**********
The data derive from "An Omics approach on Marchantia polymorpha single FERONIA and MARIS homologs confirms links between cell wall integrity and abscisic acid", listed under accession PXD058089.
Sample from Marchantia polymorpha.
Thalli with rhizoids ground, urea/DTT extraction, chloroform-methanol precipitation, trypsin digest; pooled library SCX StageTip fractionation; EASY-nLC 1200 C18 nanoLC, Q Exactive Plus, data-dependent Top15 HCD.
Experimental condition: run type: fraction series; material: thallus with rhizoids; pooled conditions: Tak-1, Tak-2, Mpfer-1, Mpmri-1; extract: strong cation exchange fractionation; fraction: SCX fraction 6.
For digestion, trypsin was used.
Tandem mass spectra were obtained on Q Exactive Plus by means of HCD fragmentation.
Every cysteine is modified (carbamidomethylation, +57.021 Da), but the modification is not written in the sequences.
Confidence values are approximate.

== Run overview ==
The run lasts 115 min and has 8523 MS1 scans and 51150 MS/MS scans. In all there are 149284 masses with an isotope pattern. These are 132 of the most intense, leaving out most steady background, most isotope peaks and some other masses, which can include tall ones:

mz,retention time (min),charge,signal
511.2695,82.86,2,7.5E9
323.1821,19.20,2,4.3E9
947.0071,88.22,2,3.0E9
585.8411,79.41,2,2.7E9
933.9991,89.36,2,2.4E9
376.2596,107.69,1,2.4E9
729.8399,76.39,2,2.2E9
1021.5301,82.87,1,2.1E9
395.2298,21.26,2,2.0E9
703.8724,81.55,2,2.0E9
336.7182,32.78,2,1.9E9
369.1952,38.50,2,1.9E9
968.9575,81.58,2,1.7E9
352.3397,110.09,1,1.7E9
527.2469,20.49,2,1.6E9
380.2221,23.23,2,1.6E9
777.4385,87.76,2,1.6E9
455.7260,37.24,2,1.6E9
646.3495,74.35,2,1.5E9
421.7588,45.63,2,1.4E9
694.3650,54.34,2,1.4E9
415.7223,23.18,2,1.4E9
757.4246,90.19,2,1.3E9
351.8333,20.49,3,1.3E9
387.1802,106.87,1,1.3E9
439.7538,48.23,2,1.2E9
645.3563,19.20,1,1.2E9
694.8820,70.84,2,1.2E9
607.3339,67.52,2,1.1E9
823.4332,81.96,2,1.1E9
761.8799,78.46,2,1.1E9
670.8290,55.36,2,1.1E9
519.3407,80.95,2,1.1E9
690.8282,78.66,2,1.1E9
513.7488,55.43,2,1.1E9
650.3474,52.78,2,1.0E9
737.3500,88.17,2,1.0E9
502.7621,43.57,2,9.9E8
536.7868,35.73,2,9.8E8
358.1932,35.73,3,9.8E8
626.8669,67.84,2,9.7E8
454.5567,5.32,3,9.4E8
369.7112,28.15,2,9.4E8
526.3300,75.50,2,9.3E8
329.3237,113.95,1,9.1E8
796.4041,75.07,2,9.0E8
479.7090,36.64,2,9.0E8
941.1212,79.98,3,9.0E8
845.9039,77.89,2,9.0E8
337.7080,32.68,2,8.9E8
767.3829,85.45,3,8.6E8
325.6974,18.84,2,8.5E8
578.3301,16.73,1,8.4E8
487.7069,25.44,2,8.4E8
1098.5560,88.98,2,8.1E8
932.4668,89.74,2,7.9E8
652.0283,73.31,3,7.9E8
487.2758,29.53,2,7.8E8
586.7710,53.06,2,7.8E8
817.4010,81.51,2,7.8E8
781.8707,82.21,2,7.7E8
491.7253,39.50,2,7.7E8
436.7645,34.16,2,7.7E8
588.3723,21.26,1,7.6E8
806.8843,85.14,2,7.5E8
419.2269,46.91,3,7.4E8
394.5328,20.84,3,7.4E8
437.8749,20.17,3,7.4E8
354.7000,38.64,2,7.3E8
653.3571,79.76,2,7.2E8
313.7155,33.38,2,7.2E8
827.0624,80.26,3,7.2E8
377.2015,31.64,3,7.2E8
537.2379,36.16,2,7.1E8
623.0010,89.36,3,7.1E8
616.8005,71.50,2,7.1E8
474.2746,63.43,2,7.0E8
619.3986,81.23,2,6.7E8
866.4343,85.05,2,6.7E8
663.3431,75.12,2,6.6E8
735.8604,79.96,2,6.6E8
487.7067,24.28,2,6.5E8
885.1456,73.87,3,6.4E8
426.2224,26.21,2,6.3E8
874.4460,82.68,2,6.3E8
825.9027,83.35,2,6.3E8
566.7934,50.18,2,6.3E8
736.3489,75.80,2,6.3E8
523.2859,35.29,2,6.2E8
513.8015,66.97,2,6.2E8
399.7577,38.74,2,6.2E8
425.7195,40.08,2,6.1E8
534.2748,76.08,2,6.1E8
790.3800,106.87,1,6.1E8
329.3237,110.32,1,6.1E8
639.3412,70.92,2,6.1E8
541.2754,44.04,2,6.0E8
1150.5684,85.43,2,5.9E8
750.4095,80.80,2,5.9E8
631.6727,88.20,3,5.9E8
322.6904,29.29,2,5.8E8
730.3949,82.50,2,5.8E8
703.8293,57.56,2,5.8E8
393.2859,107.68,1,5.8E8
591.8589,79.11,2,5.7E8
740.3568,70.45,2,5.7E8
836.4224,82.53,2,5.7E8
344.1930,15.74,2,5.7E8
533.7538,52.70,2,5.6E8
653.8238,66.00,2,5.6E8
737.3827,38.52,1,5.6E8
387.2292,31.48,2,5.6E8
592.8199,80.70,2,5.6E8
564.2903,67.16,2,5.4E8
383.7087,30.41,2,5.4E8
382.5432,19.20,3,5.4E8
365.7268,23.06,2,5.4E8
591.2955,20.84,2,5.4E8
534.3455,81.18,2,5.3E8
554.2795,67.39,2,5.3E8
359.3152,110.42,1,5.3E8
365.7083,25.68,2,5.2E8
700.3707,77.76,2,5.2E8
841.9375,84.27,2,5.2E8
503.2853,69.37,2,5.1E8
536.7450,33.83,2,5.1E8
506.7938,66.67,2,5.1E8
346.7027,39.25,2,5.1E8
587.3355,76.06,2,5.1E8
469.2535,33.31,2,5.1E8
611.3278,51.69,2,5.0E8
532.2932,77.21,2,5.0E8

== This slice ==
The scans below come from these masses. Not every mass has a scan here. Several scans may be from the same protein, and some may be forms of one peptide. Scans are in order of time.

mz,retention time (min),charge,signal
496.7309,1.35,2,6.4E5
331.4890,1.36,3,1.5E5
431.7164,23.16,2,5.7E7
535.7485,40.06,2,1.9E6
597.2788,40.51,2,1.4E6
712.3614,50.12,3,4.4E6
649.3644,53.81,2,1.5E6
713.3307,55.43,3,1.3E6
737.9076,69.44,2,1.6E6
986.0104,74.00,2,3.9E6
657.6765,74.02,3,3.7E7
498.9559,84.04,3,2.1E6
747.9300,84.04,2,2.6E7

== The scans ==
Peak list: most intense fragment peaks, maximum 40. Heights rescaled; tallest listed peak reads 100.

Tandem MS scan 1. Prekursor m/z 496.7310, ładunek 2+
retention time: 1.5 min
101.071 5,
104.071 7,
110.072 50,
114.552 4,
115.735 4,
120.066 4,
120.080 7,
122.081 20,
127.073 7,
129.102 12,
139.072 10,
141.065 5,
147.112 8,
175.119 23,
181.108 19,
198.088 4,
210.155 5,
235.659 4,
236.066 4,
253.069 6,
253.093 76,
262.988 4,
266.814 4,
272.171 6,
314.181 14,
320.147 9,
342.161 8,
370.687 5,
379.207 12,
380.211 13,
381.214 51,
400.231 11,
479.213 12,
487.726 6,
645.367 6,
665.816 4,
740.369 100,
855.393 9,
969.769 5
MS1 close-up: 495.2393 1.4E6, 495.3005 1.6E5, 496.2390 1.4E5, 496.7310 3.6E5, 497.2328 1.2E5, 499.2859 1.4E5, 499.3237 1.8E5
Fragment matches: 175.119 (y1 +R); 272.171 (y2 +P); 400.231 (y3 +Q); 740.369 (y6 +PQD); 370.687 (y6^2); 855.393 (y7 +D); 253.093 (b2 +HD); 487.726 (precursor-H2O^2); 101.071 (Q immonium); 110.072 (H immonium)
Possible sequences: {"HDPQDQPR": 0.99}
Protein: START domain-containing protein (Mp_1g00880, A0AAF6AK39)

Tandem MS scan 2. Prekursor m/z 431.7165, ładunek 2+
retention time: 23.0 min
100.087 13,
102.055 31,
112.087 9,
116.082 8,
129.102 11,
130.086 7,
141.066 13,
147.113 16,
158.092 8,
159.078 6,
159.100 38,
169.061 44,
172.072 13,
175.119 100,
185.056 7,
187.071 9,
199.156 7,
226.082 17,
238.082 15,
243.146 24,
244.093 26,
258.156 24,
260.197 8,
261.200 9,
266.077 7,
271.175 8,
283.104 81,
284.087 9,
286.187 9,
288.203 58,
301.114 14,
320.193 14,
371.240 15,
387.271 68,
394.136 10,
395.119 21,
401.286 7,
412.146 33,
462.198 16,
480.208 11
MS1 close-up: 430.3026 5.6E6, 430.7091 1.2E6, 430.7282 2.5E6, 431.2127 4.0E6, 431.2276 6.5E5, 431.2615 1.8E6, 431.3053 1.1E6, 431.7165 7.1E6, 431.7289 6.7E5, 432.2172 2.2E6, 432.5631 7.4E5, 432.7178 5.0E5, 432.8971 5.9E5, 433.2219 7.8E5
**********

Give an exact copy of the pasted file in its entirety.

The data derive from "An Omics approach on Marchantia polymorpha single FERONIA and MARIS homologs confirms links between cell wall integrity and abscisic acid", listed under accession PXD058089.
Sample from Marchantia polymorpha.
Thalli with rhizoids ground, urea/DTT extraction, chloroform-methanol precipitation, trypsin digest; pooled library SCX StageTip fractionation; EASY-nLC 1200 C18 nanoLC, Q Exactive Plus, data-dependent Top15 HCD.
Experimental condition: run type: fraction series; material: thallus with rhizoids; pooled conditions: Tak-1, Tak-2, Mpfer-1, Mpmri-1; extract: strong cation exchange fractionation; fraction: SCX fraction 6.
For digestion, trypsin was used.
Tandem mass spectra were obtained on Q Exactive Plus by means of HCD fragmentation.
Every cysteine is modified (carbamidomethylation, +57.021 Da), but the modification is not written in the sequences.
Confidence values are approximate.

== Run overview ==
The run lasts 115 min and has 8523 MS1 scans and 51150 MS/MS scans. In all there are 149284 masses with an isotope pattern. These are 132 of the most intense, leaving out most steady background, most isotope peaks and some other masses, which can include tall ones:

mz,retention time (min),charge,signal
511.2695,82.86,2,7.5E9
323.1821,19.20,2,4.3E9
947.0071,88.22,2,3.0E9
585.8411,79.41,2,2.7E9
933.9991,89.36,2,2.4E9
376.2596,107.69,1,2.4E9
729.8399,76.39,2,2.2E9
1021.5301,82.87,1,2.1E9
395.2298,21.26,2,2.0E9
703.8724,81.55,2,2.0E9
336.7182,32.78,2,1.9E9
369.1952,38.50,2,1.9E9
968.9575,81.58,2,1.7E9
352.3397,110.09,1,1.7E9
527.2469,20.49,2,1.6E9
380.2221,23.23,2,1.6E9
777.4385,87.76,2,1.6E9
455.7260,37.24,2,1.6E9
646.3495,74.35,2,1.5E9
421.7588,45.63,2,1.4E9
694.3650,54.34,2,1.4E9
415.7223,23.18,2,1.4E9
757.4246,90.19,2,1.3E9
351.8333,20.49,3,1.3E9
387.1802,106.87,1,1.3E9
439.7538,48.23,2,1.2E9
645.3563,19.20,1,1.2E9
694.8820,70.84,2,1.2E9
607.3339,67.52,2,1.1E9
823.4332,81.96,2,1.1E9
761.8799,78.46,2,1.1E9
670.8290,55.36,2,1.1E9
519.3407,80.95,2,1.1E9
690.8282,78.66,2,1.1E9
513.7488,55.43,2,1.1E9
650.3474,52.78,2,1.0E9
737.3500,88.17,2,1.0E9
502.7621,43.57,2,9.9E8
536.7868,35.73,2,9.8E8
358.1932,35.73,3,9.8E8
626.8669,67.84,2,9.7E8
454.5567,5.32,3,9.4E8
369.7112,28.15,2,9.4E8
526.3300,75.50,2,9.3E8
329.3237,113.95,1,9.1E8
796.4041,75.07,2,9.0E8
479.7090,36.64,2,9.0E8
941.1212,79.98,3,9.0E8
845.9039,77.89,2,9.0E8
337.7080,32.68,2,8.9E8
767.3829,85.45,3,8.6E8
325.6974,18.84,2,8.5E8
578.3301,16.73,1,8.4E8
487.7069,25.44,2,8.4E8
1098.5560,88.98,2,8.1E8
932.4668,89.74,2,7.9E8
652.0283,73.31,3,7.9E8
487.2758,29.53,2,7.8E8
586.7710,53.06,2,7.8E8
817.4010,81.51,2,7.8E8
781.8707,82.21,2,7.7E8
491.7253,39.50,2,7.7E8
436.7645,34.16,2,7.7E8
588.3723,21.26,1,7.6E8
806.8843,85.14,2,7.5E8
419.2269,46.91,3,7.4E8
394.5328,20.84,3,7.4E8
437.8749,20.17,3,7.4E8
354.7000,38.64,2,7.3E8
653.3571,79.76,2,7.2E8
313.7155,33.38,2,7.2E8
827.0624,80.26,3,7.2E8
377.2015,31.64,3,7.2E8
537.2379,36.16,2,7.1E8
623.0010,89.36,3,7.1E8
616.8005,71.50,2,7.1E8
474.2746,63.43,2,7.0E8
619.3986,81.23,2,6.7E8
866.4343,85.05,2,6.7E8
663.3431,75.12,2,6.6E8
735.8604,79.96,2,6.6E8
487.7067,24.28,2,6.5E8
885.1456,73.87,3,6.4E8
426.2224,26.21,2,6.3E8
874.4460,82.68,2,6.3E8
825.9027,83.35,2,6.3E8
566.7934,50.18,2,6.3E8
736.3489,75.80,2,6.3E8
523.2859,35.29,2,6.2E8
513.8015,66.97,2,6.2E8
399.7577,38.74,2,6.2E8
425.7195,40.08,2,6.1E8
534.2748,76.08,2,6.1E8
790.3800,106.87,1,6.1E8
329.3237,110.32,1,6.1E8
639.3412,70.92,2,6.1E8
541.2754,44.04,2,6.0E8
1150.5684,85.43,2,5.9E8
750.4095,80.80,2,5.9E8
631.6727,88.20,3,5.9E8
322.6904,29.29,2,5.8E8
730.3949,82.50,2,5.8E8
703.8293,57.56,2,5.8E8
393.2859,107.68,1,5.8E8
591.8589,79.11,2,5.7E8
740.3568,70.45,2,5.7E8
836.4224,82.53,2,5.7E8
344.1930,15.74,2,5.7E8
533.7538,52.70,2,5.6E8
653.8238,66.00,2,5.6E8
737.3827,38.52,1,5.6E8
387.2292,31.48,2,5.6E8
592.8199,80.70,2,5.6E8
564.2903,67.16,2,5.4E8
383.7087,30.41,2,5.4E8
382.5432,19.20,3,5.4E8
365.7268,23.06,2,5.4E8
591.2955,20.84,2,5.4E8
534.3455,81.18,2,5.3E8
554.2795,67.39,2,5.3E8
359.3152,110.42,1,5.3E8
365.7083,25.68,2,5.2E8
700.3707,77.76,2,5.2E8
841.9375,84.27,2,5.2E8
503.2853,69.37,2,5.1E8
536.7450,33.83,2,5.1E8
506.7938,66.67,2,5.1E8
346.7027,39.25,2,5.1E8
587.3355,76.06,2,5.1E8
469.2535,33.31,2,5.1E8
611.3278,51.69,2,5.0E8
532.2932,77.21,2,5.0E8

== This slice ==
The scans below come from these masses. Not every mass has a scan here. Several scans may be from the same protein, and some may be forms of one peptide. Scans are in order of time.

mz,retention time (min),charge,signal
496.7309,1.35,2,6.4E5
331.4890,1.36,3,1.5E5
431.7164,23.16,2,5.7E7
535.7485,40.06,2,1.9E6
597.2788,40.51,2,1.4E6
712.3614,50.12,3,4.4E6
649.3644,53.81,2,1.5E6
713.3307,55.43,3,1.3E6
737.9076,69.44,2,1.6E6
986.0104,74.00,2,3.9E6
657.6765,74.02,3,3.7E7
498.9559,84.04,3,2.1E6
747.9300,84.04,2,2.6E7

== The scans ==
Peak list: most intense fragment peaks, maximum 40. Heights rescaled; tallest listed peak reads 100.

Tandem MS scan 1. Prekursor m/z 496.7310, ładunek 2+
retention time: 1.5 min
101.071 5,
104.071 7,
110.072 50,
114.552 4,
115.735 4,
120.066 4,
120.080 7,
122.081 20,
127.073 7,
129.102 12,
139.072 10,
141.065 5,
147.112 8,
175.119 23,
181.108 19,
198.088 4,
210.155 5,
235.659 4,
236.066 4,
253.069 6,
253.093 76,
262.988 4,
266.814 4,
272.171 6,
314.181 14,
320.147 9,
342.161 8,
370.687 5,
379.207 12,
380.211 13,
381.214 51,
400.231 11,
479.213 12,
487.726 6,
645.367 6,
665.816 4,
740.369 100,
855.393 9,
969.769 5
MS1 close-up: 495.2393 1.4E6, 495.3005 1.6E5, 496.2390 1.4E5, 496.7310 3.6E5, 497.2328 1.2E5, 499.2859 1.4E5, 499.3237 1.8E5
Fragment matches: 175.119 (y1 +R); 272.171 (y2 +P); 400.231 (y3 +Q); 740.369 (y6 +PQD); 370.687 (y6^2); 855.393 (y7 +D); 253.093 (b2 +HD); 487.726 (precursor-H2O^2); 101.071 (Q immonium); 110.072 (H immonium)
Possible sequences: {"HDPQDQPR": 0.99}
Protein: START domain-containing protein (Mp_1g00880, A0AAF6AK39)

Tandem MS scan 2. Prekursor m/z 431.7165, ładunek 2+
retention time: 23.0 min
100.087 13,
102.055 31,
112.087 9,
116.082 8,
129.102 11,
130.086 7,
141.066 13,
147.113 16,
158.092 8,
159.078 6,
159.100 38,
169.061 44,
172.072 13,
175.119 100,
185.056 7,
187.071 9,
199.156 7,
226.082 17,
238.082 15,
243.146 24,
244.093 26,
258.156 24,
260.197 8,
261.200 9,
266.077 7,
271.175 8,
283.104 81,
284.087 9,
286.187 9,
288.203 58,
301.114 14,
320.193 14,
371.240 15,
387.271 68,
394.136 10,
395.119 21,
401.286 7,
412.146 33,
462.198 16,
480.208 11
MS1 close-up: 430.3026 5.6E6, 430.7091 1.2E6, 430.7282 2.5E6, 431.2127 4.0E6, 431.2276 6.5E5, 431.2615 1.8E6, 431.3053 1.1E6, 431.7165 7.1E6, 431.7289 6.7E5, 432.2172 2.2E6, 432.5631 7.4E5, 432.7178 5.0E5, 432.8971 5.9E5, 433.2219 7.8E5